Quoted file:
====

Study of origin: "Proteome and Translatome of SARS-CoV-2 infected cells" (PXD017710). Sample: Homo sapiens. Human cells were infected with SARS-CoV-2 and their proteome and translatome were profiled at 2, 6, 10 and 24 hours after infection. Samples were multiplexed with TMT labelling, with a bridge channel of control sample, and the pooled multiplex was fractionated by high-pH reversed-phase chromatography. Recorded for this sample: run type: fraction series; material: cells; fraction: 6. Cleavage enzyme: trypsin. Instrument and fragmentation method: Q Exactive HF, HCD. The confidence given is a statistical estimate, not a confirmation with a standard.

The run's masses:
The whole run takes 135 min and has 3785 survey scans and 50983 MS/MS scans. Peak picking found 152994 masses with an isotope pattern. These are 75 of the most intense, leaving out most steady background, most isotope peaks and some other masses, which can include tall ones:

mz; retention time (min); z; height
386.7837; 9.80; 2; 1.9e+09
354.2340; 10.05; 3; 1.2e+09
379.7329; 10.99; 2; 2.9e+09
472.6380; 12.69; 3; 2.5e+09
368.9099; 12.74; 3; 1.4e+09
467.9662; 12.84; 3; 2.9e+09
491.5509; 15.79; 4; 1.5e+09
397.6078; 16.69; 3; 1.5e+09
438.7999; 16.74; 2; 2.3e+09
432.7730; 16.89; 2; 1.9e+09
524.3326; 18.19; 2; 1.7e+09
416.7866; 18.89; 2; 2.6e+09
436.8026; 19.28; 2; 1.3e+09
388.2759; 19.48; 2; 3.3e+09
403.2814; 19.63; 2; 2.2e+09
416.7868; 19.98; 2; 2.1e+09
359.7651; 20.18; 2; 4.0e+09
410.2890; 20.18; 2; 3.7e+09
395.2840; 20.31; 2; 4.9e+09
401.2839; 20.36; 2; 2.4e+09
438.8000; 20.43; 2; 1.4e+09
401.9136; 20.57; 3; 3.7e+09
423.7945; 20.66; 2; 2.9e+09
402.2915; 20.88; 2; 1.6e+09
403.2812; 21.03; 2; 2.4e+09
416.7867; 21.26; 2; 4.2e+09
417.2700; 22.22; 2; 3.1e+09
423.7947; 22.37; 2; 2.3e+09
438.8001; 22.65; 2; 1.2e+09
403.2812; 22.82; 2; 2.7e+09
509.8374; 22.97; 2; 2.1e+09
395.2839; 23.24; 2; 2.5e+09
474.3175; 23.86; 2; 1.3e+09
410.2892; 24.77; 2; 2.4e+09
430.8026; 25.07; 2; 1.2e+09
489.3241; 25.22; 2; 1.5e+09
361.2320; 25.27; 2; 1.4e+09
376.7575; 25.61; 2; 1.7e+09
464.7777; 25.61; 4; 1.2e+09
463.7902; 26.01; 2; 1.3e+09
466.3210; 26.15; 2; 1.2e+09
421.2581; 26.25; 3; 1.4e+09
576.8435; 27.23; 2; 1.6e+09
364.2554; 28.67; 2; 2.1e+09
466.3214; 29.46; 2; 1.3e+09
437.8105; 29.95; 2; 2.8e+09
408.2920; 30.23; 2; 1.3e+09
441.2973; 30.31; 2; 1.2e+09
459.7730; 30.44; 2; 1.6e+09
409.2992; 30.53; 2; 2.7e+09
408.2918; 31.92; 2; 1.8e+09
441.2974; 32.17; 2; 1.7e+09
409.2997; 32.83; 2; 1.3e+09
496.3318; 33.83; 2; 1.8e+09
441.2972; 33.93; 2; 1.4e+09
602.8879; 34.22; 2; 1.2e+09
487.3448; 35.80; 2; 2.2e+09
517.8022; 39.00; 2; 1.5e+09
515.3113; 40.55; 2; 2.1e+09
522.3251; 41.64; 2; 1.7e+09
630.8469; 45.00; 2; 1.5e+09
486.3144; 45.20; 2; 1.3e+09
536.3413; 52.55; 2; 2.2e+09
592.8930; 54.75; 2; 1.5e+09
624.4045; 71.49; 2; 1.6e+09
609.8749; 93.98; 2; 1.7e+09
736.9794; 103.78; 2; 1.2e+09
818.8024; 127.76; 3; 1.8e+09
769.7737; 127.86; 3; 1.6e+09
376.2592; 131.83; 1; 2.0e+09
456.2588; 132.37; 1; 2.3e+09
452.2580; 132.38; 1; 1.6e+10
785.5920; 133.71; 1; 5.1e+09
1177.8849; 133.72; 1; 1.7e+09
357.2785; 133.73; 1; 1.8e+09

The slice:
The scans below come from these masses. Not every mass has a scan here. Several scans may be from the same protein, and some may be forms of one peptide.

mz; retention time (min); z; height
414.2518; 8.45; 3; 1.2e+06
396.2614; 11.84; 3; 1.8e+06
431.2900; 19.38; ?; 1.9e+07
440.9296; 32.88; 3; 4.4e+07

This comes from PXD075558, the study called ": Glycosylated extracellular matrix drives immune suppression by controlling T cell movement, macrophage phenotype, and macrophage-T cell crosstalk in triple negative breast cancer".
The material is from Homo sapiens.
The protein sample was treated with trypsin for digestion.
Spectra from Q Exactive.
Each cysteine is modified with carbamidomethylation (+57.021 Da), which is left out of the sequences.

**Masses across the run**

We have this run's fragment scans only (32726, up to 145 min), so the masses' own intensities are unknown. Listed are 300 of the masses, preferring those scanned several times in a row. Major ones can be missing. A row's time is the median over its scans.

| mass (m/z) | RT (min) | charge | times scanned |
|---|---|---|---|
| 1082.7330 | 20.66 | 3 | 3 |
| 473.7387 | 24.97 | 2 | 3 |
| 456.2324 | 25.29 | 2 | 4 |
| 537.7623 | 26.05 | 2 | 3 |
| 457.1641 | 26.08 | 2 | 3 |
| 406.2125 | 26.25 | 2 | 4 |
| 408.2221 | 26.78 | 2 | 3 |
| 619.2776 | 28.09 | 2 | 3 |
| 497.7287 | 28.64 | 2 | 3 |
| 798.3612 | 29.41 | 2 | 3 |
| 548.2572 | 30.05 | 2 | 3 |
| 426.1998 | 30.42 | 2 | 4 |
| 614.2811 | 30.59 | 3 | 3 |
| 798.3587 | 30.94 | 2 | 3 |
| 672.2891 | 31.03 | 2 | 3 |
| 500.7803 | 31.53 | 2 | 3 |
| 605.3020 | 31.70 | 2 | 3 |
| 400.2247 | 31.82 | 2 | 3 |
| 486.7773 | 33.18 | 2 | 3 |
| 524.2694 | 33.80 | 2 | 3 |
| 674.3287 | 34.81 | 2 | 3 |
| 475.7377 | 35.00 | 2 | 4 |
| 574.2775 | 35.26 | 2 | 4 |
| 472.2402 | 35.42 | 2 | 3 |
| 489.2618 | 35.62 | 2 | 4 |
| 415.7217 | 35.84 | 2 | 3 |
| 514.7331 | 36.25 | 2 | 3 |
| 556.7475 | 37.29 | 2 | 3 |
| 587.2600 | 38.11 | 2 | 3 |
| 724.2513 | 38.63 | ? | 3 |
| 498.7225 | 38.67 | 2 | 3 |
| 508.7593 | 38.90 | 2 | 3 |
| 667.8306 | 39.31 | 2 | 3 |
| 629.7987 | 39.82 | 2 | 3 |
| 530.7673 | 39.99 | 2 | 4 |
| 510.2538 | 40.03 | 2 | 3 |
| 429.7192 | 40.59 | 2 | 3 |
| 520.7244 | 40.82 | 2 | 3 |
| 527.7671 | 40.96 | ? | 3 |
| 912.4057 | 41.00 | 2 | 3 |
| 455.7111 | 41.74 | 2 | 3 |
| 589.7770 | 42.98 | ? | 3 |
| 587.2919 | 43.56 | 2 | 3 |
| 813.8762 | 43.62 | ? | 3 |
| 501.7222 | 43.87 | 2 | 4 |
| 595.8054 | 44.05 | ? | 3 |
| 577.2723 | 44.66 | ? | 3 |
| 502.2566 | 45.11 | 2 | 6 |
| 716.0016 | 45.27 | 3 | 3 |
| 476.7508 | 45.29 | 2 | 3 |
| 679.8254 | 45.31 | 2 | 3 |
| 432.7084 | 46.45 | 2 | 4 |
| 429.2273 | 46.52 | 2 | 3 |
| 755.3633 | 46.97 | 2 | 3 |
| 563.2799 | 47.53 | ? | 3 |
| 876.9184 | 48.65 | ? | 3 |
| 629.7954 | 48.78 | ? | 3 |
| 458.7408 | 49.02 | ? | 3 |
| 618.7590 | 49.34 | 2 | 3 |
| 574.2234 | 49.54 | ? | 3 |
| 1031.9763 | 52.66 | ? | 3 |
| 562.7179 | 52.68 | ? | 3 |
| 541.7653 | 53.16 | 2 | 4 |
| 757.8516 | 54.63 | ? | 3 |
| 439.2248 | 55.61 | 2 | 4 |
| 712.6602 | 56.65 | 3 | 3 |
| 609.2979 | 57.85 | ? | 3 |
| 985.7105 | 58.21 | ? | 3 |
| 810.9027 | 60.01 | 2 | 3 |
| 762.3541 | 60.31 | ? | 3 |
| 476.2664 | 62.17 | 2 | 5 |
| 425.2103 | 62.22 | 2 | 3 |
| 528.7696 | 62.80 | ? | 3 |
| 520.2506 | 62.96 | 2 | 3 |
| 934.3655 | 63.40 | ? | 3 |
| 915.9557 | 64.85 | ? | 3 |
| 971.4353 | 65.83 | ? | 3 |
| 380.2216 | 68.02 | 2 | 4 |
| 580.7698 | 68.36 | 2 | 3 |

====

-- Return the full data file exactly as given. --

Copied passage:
Study of origin: "Proteome and Translatome of SARS-CoV-2 infected cells" (PXD017710). Sample: Homo sapiens. Human cells were infected with SARS-CoV-2 and their proteome and translatome were profiled at 2, 6, 10 and 24 hours after infection. Samples were multiplexed with TMT labelling, with a bridge channel of control sample, and the pooled multiplex was fractionated by high-pH reversed-phase chromatography. Recorded for this sample: run type: fraction series; material: cells; fraction: 6. Cleavage enzyme: trypsin. Instrument and fragmentation method: Q Exactive HF, HCD. The confidence given is a statistical estimate, not a confirmation with a standard.

The run's masses:
The whole run takes 135 min and has 3785 survey scans and 50983 MS/MS scans. Peak picking found 152994 masses with an isotope pattern. These are 75 of the most intense, leaving out most steady background, most isotope peaks and some other masses, which can include tall ones:

mz; retention time (min); z; height
386.7837; 9.80; 2; 1.9e+09
354.2340; 10.05; 3; 1.2e+09
379.7329; 10.99; 2; 2.9e+09
472.6380; 12.69; 3; 2.5e+09
368.9099; 12.74; 3; 1.4e+09
467.9662; 12.84; 3; 2.9e+09
491.5509; 15.79; 4; 1.5e+09
397.6078; 16.69; 3; 1.5e+09
438.7999; 16.74; 2; 2.3e+09
432.7730; 16.89; 2; 1.9e+09
524.3326; 18.19; 2; 1.7e+09
416.7866; 18.89; 2; 2.6e+09
436.8026; 19.28; 2; 1.3e+09
388.2759; 19.48; 2; 3.3e+09
403.2814; 19.63; 2; 2.2e+09
416.7868; 19.98; 2; 2.1e+09
359.7651; 20.18; 2; 4.0e+09
410.2890; 20.18; 2; 3.7e+09
395.2840; 20.31; 2; 4.9e+09
401.2839; 20.36; 2; 2.4e+09
438.8000; 20.43; 2; 1.4e+09
401.9136; 20.57; 3; 3.7e+09
423.7945; 20.66; 2; 2.9e+09
402.2915; 20.88; 2; 1.6e+09
403.2812; 21.03; 2; 2.4e+09
416.7867; 21.26; 2; 4.2e+09
417.2700; 22.22; 2; 3.1e+09
423.7947; 22.37; 2; 2.3e+09
438.8001; 22.65; 2; 1.2e+09
403.2812; 22.82; 2; 2.7e+09
509.8374; 22.97; 2; 2.1e+09
395.2839; 23.24; 2; 2.5e+09
474.3175; 23.86; 2; 1.3e+09
410.2892; 24.77; 2; 2.4e+09
430.8026; 25.07; 2; 1.2e+09
489.3241; 25.22; 2; 1.5e+09
361.2320; 25.27; 2; 1.4e+09
376.7575; 25.61; 2; 1.7e+09
464.7777; 25.61; 4; 1.2e+09
463.7902; 26.01; 2; 1.3e+09
466.3210; 26.15; 2; 1.2e+09
421.2581; 26.25; 3; 1.4e+09
576.8435; 27.23; 2; 1.6e+09
364.2554; 28.67; 2; 2.1e+09
466.3214; 29.46; 2; 1.3e+09
437.8105; 29.95; 2; 2.8e+09
408.2920; 30.23; 2; 1.3e+09
441.2973; 30.31; 2; 1.2e+09
459.7730; 30.44; 2; 1.6e+09
409.2992; 30.53; 2; 2.7e+09
408.2918; 31.92; 2; 1.8e+09
441.2974; 32.17; 2; 1.7e+09
409.2997; 32.83; 2; 1.3e+09
496.3318; 33.83; 2; 1.8e+09
441.2972; 33.93; 2; 1.4e+09
602.8879; 34.22; 2; 1.2e+09
487.3448; 35.80; 2; 2.2e+09
517.8022; 39.00; 2; 1.5e+09
515.3113; 40.55; 2; 2.1e+09
522.3251; 41.64; 2; 1.7e+09
630.8469; 45.00; 2; 1.5e+09
486.3144; 45.20; 2; 1.3e+09
536.3413; 52.55; 2; 2.2e+09
592.8930; 54.75; 2; 1.5e+09
624.4045; 71.49; 2; 1.6e+09
609.8749; 93.98; 2; 1.7e+09
736.9794; 103.78; 2; 1.2e+09
818.8024; 127.76; 3; 1.8e+09
769.7737; 127.86; 3; 1.6e+09
376.2592; 131.83; 1; 2.0e+09
456.2588; 132.37; 1; 2.3e+09
452.2580; 132.38; 1; 1.6e+10
785.5920; 133.71; 1; 5.1e+09
1177.8849; 133.72; 1; 1.7e+09
357.2785; 133.73; 1; 1.8e+09

The slice:
The scans below come from these masses. Not every mass has a scan here. Several scans may be from the same protein, and some may be forms of one peptide.

mz; retention time (min); z; height
414.2518; 8.45; 3; 1.2e+06
396.2614; 11.84; 3; 1.8e+06
431.2900; 19.38; ?; 1.9e+07
440.9296; 32.88; 3; 4.4e+07

This comes from PXD075558, the study called ": Glycosylated extracellular matrix drives immune suppression by controlling T cell movement, macrophage phenotype, and macrophage-T cell crosstalk in triple negative breast cancer".
The material is from Homo sapiens.
The protein sample was treated with trypsin for digestion.
Spectra from Q Exactive.
Each cysteine is modified with carbamidomethylation (+57.021 Da), which is left out of the sequences.

**Masses across the run**

We have this run's fragment scans only (32726, up to 145 min), so the masses' own intensities are unknown. Listed are 300 of the masses, preferring those scanned several times in a row. Major ones can be missing. A row's time is the median over its scans.

| mass (m/z) | RT (min) | charge | times scanned |
|---|---|---|---|
| 1082.7330 | 20.66 | 3 | 3 |
| 473.7387 | 24.97 | 2 | 3 |
| 456.2324 | 25.29 | 2 | 4 |
| 537.7623 | 26.05 | 2 | 3 |
| 457.1641 | 26.08 | 2 | 3 |
| 406.2125 | 26.25 | 2 | 4 |
| 408.2221 | 26.78 | 2 | 3 |
| 619.2776 | 28.09 | 2 | 3 |
| 497.7287 | 28.64 | 2 | 3 |
| 798.3612 | 29.41 | 2 | 3 |
| 548.2572 | 30.05 | 2 | 3 |
| 426.1998 | 30.42 | 2 | 4 |
| 614.2811 | 30.59 | 3 | 3 |
| 798.3587 | 30.94 | 2 | 3 |
| 672.2891 | 31.03 | 2 | 3 |
| 500.7803 | 31.53 | 2 | 3 |
| 605.3020 | 31.70 | 2 | 3 |
| 400.2247 | 31.82 | 2 | 3 |
| 486.7773 | 33.18 | 2 | 3 |
| 524.2694 | 33.80 | 2 | 3 |
| 674.3287 | 34.81 | 2 | 3 |
| 475.7377 | 35.00 | 2 | 4 |
| 574.2775 | 35.26 | 2 | 4 |
| 472.2402 | 35.42 | 2 | 3 |
| 489.2618 | 35.62 | 2 | 4 |
| 415.7217 | 35.84 | 2 | 3 |
| 514.7331 | 36.25 | 2 | 3 |
| 556.7475 | 37.29 | 2 | 3 |
| 587.2600 | 38.11 | 2 | 3 |
| 724.2513 | 38.63 | ? | 3 |
| 498.7225 | 38.67 | 2 | 3 |
| 508.7593 | 38.90 | 2 | 3 |
| 667.8306 | 39.31 | 2 | 3 |
| 629.7987 | 39.82 | 2 | 3 |
| 530.7673 | 39.99 | 2 | 4 |
| 510.2538 | 40.03 | 2 | 3 |
| 429.7192 | 40.59 | 2 | 3 |
| 520.7244 | 40.82 | 2 | 3 |
| 527.7671 | 40.96 | ? | 3 |
| 912.4057 | 41.00 | 2 | 3 |
| 455.7111 | 41.74 | 2 | 3 |
| 589.7770 | 42.98 | ? | 3 |
| 587.2919 | 43.56 | 2 | 3 |
| 813.8762 | 43.62 | ? | 3 |
| 501.7222 | 43.87 | 2 | 4 |
| 595.8054 | 44.05 | ? | 3 |
| 577.2723 | 44.66 | ? | 3 |
| 502.2566 | 45.11 | 2 | 6 |
| 716.0016 | 45.27 | 3 | 3 |
| 476.7508 | 45.29 | 2 | 3 |
| 679.8254 | 45.31 | 2 | 3 |
| 432.7084 | 46.45 | 2 | 4 |
| 429.2273 | 46.52 | 2 | 3 |
| 755.3633 | 46.97 | 2 | 3 |
| 563.2799 | 47.53 | ? | 3 |
| 876.9184 | 48.65 | ? | 3 |
| 629.7954 | 48.78 | ? | 3 |
| 458.7408 | 49.02 | ? | 3 |
| 618.7590 | 49.34 | 2 | 3 |
| 574.2234 | 49.54 | ? | 3 |
| 1031.9763 | 52.66 | ? | 3 |
| 562.7179 | 52.68 | ? | 3 |
| 541.7653 | 53.16 | 2 | 4 |
| 757.8516 | 54.63 | ? | 3 |
| 439.2248 | 55.61 | 2 | 4 |
| 712.6602 | 56.65 | 3 | 3 |
| 609.2979 | 57.85 | ? | 3 |
| 985.7105 | 58.21 | ? | 3 |
| 810.9027 | 60.01 | 2 | 3 |
| 762.3541 | 60.31 | ? | 3 |
| 476.2664 | 62.17 | 2 | 5 |
| 425.2103 | 62.22 | 2 | 3 |
| 528.7696 | 62.80 | ? | 3 |
| 520.2506 | 62.96 | 2 | 3 |
| 934.3655 | 63.40 | ? | 3 |
| 915.9557 | 64.85 | ? | 3 |
| 971.4353 | 65.83 | ? | 3 |
| 380.2216 | 68.02 | 2 | 4 |
| 580.7698 | 68.36 | 2 | 3 |